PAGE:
The end of the industrial age has resulted in dramatic changes in the American landscape and way of life. Factories that previously buzzed with life and employed thousands of people sit empty across the country, decaying, and collecting dust. The fate of these buildings can go one of two ways. They can be demolished or they can be repurposed. One such abandoned factory, the Bell Lab, a prolific computer science research center, in Holmdel, New Jersey, experienced a different fate. It was temporarily reopened as a workshop for the digitization of the petals of 10,000 roses.
In her first large-scale exhibition, Cloud of Petals, at Redbull Arts October 12 – December 10, Sarah Meyohas revitalizes the industrial space and infuses it with data sets and digital technology. Over a year-long period, beginning in the summer of 2016, Meyohas began digitizing and archiving the petals of 10,000 roses in what was formerly Bell Labs. To digitize the petals, sixteen men were recruited from a temp-agency to pluck the petals from roses, photograph the individual petals, and upload the images to a database, a process that took four days. Meyohas strategically stationed the men throughout the main floor of the laboratory as if they were menial laborers from the industrial age. The men were asked to preserve the ten most beautiful petals from each rose so that they could be dried and compiled into a physical archive.
Perhaps the most alluring aspect of the project and exhibition is that Meyohas filmed the entire process. The film features the sixteen men robotically plucking, photographing, and archiving the petals, an evident commentary on the gendered nature of the factory worker. By utilizing men, Meyohas creates a sense of discomfort in the viewer. She presents a nostalgic and recognizable past, but disrupts normal gender roles. We are met with what is both familiar and unfamiliar. Notably, the short film also features an electric yellow snake slithering among fluorescent cables, perhaps indicating an underlying evil or temptation within technology. The image also conjures discomfort within the viewer and points to the confounding relationship between the natural and the unnatural, what is living and what is dead.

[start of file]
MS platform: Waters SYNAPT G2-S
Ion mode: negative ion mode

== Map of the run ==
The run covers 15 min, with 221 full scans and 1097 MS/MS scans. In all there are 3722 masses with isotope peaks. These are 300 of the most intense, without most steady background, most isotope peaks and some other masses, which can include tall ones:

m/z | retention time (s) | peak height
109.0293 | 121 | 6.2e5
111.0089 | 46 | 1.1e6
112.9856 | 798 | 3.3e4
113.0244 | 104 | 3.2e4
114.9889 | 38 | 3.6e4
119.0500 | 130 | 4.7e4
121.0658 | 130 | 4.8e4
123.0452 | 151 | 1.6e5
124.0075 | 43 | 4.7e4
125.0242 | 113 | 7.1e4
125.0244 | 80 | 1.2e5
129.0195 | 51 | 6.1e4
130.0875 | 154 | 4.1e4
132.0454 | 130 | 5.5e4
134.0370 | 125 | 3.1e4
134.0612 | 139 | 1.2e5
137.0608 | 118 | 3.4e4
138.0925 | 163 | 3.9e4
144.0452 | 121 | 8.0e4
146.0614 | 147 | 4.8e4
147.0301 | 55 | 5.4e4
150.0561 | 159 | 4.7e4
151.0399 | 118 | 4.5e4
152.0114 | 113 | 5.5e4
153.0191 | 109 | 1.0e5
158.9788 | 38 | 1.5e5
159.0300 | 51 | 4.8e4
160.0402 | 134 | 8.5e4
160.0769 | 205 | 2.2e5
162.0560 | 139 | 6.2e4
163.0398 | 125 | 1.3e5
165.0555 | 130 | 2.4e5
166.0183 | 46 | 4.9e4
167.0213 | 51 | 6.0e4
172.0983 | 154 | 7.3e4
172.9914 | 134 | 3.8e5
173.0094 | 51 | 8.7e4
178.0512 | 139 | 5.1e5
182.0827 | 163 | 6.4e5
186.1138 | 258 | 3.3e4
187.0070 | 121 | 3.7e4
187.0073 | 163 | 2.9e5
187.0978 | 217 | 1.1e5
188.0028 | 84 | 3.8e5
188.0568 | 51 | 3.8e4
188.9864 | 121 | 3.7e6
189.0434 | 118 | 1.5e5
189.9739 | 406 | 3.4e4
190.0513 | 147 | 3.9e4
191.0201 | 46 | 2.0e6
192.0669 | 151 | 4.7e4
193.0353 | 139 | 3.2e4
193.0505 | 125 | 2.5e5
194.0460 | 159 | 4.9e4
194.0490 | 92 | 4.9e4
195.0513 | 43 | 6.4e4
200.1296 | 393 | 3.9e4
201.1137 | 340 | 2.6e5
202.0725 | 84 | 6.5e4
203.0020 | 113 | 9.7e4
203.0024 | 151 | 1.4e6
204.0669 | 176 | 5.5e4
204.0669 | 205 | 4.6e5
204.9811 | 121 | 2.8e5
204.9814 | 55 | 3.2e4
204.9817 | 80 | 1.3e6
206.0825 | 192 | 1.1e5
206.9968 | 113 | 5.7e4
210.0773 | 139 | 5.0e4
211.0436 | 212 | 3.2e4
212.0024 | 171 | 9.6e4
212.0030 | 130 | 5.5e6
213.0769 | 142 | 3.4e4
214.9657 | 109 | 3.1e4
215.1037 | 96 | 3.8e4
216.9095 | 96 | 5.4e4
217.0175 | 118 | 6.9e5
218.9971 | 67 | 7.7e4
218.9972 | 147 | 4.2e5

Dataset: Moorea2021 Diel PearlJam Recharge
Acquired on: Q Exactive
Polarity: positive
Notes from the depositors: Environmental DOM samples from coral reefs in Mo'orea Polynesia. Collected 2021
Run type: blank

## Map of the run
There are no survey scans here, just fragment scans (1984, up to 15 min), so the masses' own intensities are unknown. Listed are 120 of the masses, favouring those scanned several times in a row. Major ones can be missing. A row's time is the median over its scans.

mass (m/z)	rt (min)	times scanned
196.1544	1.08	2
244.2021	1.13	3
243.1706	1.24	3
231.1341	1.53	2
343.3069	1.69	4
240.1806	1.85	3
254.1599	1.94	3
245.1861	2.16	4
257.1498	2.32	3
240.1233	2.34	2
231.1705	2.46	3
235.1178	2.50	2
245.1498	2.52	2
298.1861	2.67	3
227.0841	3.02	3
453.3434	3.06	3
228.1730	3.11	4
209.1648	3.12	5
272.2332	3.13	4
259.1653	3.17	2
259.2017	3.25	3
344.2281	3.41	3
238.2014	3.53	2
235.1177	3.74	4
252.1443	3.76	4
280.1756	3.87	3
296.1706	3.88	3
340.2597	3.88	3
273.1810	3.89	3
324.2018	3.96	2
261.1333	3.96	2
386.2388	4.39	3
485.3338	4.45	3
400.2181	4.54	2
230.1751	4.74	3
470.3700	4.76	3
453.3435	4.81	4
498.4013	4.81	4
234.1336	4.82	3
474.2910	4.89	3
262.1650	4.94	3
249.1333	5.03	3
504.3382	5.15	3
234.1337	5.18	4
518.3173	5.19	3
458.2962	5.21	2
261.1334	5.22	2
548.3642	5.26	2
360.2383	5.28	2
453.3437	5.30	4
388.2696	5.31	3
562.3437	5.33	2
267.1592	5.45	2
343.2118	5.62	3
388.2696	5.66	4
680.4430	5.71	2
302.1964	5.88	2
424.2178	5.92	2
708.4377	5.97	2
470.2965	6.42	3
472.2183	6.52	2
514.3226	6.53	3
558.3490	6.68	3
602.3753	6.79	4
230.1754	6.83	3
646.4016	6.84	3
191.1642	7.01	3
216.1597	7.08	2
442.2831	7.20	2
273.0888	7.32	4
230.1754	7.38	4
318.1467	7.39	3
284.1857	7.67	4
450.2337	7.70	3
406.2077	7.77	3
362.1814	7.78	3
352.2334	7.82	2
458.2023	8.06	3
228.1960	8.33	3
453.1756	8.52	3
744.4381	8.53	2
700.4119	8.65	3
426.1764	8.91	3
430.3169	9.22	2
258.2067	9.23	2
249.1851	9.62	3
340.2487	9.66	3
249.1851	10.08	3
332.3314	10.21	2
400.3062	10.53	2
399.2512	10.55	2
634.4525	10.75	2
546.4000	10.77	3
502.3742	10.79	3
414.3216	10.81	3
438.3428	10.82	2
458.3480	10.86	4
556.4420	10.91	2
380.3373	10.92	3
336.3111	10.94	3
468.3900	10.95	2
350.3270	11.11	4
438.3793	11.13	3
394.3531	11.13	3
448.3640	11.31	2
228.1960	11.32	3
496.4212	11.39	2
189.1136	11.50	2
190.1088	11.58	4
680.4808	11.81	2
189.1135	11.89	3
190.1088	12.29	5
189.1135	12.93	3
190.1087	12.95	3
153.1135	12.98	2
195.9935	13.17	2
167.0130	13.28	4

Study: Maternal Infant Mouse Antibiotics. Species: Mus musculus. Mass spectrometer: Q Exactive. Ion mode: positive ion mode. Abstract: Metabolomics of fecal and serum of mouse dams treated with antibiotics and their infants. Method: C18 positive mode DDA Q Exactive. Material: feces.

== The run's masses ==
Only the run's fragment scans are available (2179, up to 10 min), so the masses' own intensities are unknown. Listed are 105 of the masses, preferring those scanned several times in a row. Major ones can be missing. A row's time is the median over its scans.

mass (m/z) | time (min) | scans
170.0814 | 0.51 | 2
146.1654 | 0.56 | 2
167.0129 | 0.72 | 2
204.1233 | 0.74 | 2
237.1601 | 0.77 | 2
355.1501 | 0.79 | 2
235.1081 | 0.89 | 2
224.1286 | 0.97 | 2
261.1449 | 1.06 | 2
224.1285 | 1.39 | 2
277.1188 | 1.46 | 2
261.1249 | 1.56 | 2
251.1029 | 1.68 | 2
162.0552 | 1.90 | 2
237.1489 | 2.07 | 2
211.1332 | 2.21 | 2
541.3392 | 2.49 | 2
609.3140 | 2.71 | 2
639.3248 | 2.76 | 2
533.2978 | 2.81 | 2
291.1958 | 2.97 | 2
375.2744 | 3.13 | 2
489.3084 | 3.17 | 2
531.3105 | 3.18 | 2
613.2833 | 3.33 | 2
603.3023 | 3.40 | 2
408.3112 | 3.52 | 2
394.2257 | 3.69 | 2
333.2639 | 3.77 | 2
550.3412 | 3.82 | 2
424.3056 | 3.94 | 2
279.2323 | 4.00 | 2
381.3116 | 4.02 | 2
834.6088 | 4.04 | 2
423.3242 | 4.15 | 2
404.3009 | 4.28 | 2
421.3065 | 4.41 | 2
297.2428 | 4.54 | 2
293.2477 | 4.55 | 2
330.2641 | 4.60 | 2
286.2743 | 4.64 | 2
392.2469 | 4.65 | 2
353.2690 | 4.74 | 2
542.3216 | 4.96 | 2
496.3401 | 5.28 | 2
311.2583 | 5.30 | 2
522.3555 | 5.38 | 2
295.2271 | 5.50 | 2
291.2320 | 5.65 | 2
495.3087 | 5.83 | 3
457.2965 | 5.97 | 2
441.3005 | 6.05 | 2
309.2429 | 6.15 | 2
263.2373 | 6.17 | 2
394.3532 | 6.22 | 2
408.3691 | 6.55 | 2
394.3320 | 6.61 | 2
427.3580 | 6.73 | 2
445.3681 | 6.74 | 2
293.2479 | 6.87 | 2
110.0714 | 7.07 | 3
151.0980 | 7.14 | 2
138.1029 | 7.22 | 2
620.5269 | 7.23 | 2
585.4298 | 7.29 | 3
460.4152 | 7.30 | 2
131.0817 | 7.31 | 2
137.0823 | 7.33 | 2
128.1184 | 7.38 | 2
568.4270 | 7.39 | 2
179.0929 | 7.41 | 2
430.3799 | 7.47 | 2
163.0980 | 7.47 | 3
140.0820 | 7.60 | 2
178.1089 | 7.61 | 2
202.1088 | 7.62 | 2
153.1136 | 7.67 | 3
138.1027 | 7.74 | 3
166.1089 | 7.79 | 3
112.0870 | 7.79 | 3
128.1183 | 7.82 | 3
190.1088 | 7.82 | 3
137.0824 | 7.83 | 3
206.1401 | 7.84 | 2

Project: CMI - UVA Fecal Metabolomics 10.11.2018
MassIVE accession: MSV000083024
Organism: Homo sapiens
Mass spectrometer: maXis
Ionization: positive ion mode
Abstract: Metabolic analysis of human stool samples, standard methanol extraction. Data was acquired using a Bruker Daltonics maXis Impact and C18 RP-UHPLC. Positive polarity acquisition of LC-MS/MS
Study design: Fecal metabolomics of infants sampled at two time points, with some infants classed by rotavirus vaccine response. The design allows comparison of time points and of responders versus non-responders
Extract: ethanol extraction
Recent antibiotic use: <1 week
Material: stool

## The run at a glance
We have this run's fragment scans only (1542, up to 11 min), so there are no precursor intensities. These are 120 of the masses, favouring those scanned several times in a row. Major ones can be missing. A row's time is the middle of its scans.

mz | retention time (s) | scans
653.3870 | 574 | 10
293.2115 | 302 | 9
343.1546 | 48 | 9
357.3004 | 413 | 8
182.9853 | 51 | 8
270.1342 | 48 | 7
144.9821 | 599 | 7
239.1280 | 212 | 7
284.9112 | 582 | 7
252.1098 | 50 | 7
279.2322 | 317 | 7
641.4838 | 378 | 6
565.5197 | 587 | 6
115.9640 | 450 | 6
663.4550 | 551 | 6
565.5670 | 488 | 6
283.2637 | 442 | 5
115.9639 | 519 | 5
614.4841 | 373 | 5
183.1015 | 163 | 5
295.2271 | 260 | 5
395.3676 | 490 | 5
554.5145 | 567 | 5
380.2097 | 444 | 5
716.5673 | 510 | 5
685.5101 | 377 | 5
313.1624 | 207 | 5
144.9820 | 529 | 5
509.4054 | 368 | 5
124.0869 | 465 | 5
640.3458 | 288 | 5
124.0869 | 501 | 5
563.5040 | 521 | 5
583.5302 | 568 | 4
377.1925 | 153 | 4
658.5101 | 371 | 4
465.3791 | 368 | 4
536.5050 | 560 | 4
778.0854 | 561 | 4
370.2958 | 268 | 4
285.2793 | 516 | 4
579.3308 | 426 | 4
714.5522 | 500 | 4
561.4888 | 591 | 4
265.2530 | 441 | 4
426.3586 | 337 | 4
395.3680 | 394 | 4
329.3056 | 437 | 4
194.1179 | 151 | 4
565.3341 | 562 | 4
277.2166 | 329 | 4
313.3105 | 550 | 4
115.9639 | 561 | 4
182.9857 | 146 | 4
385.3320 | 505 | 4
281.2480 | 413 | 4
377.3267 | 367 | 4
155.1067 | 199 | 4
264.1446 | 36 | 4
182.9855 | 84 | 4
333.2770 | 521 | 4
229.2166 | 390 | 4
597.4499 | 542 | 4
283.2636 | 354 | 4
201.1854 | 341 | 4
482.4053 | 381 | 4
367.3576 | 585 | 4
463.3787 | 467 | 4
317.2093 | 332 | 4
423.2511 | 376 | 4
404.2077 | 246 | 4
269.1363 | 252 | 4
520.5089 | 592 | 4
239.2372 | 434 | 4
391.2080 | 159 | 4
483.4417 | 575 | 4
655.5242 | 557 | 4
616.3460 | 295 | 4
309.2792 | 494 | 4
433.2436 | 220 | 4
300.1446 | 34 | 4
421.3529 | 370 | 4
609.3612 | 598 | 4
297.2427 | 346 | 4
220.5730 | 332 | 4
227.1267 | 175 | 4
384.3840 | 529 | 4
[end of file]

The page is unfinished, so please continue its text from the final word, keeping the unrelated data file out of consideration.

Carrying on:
With the collected images, Meyohas creates a VR experience that exhibits the infinite potential of digitally archived petals. Through the VR goggles, the viewer is immersed in a void, where digital petals surround them. The petals that exist only in the digital realm raise ethical questions about recreating nature. In combination with the physical renderings of the dried rose petals, Meyohas remarks upon virtual life’s influence on reality and vice versa.
Cloud of Petals questions the digital age while creating a nostalgic, yet flawed image of the past. It pushes the viewer out of their comfort zone and asks them to examine the implications of intertwining digital and physical life. Meyohas simply puts petals in the cloud and contemplates the potential by-products of duplicating natural phenomena.
top image // Tess Mayer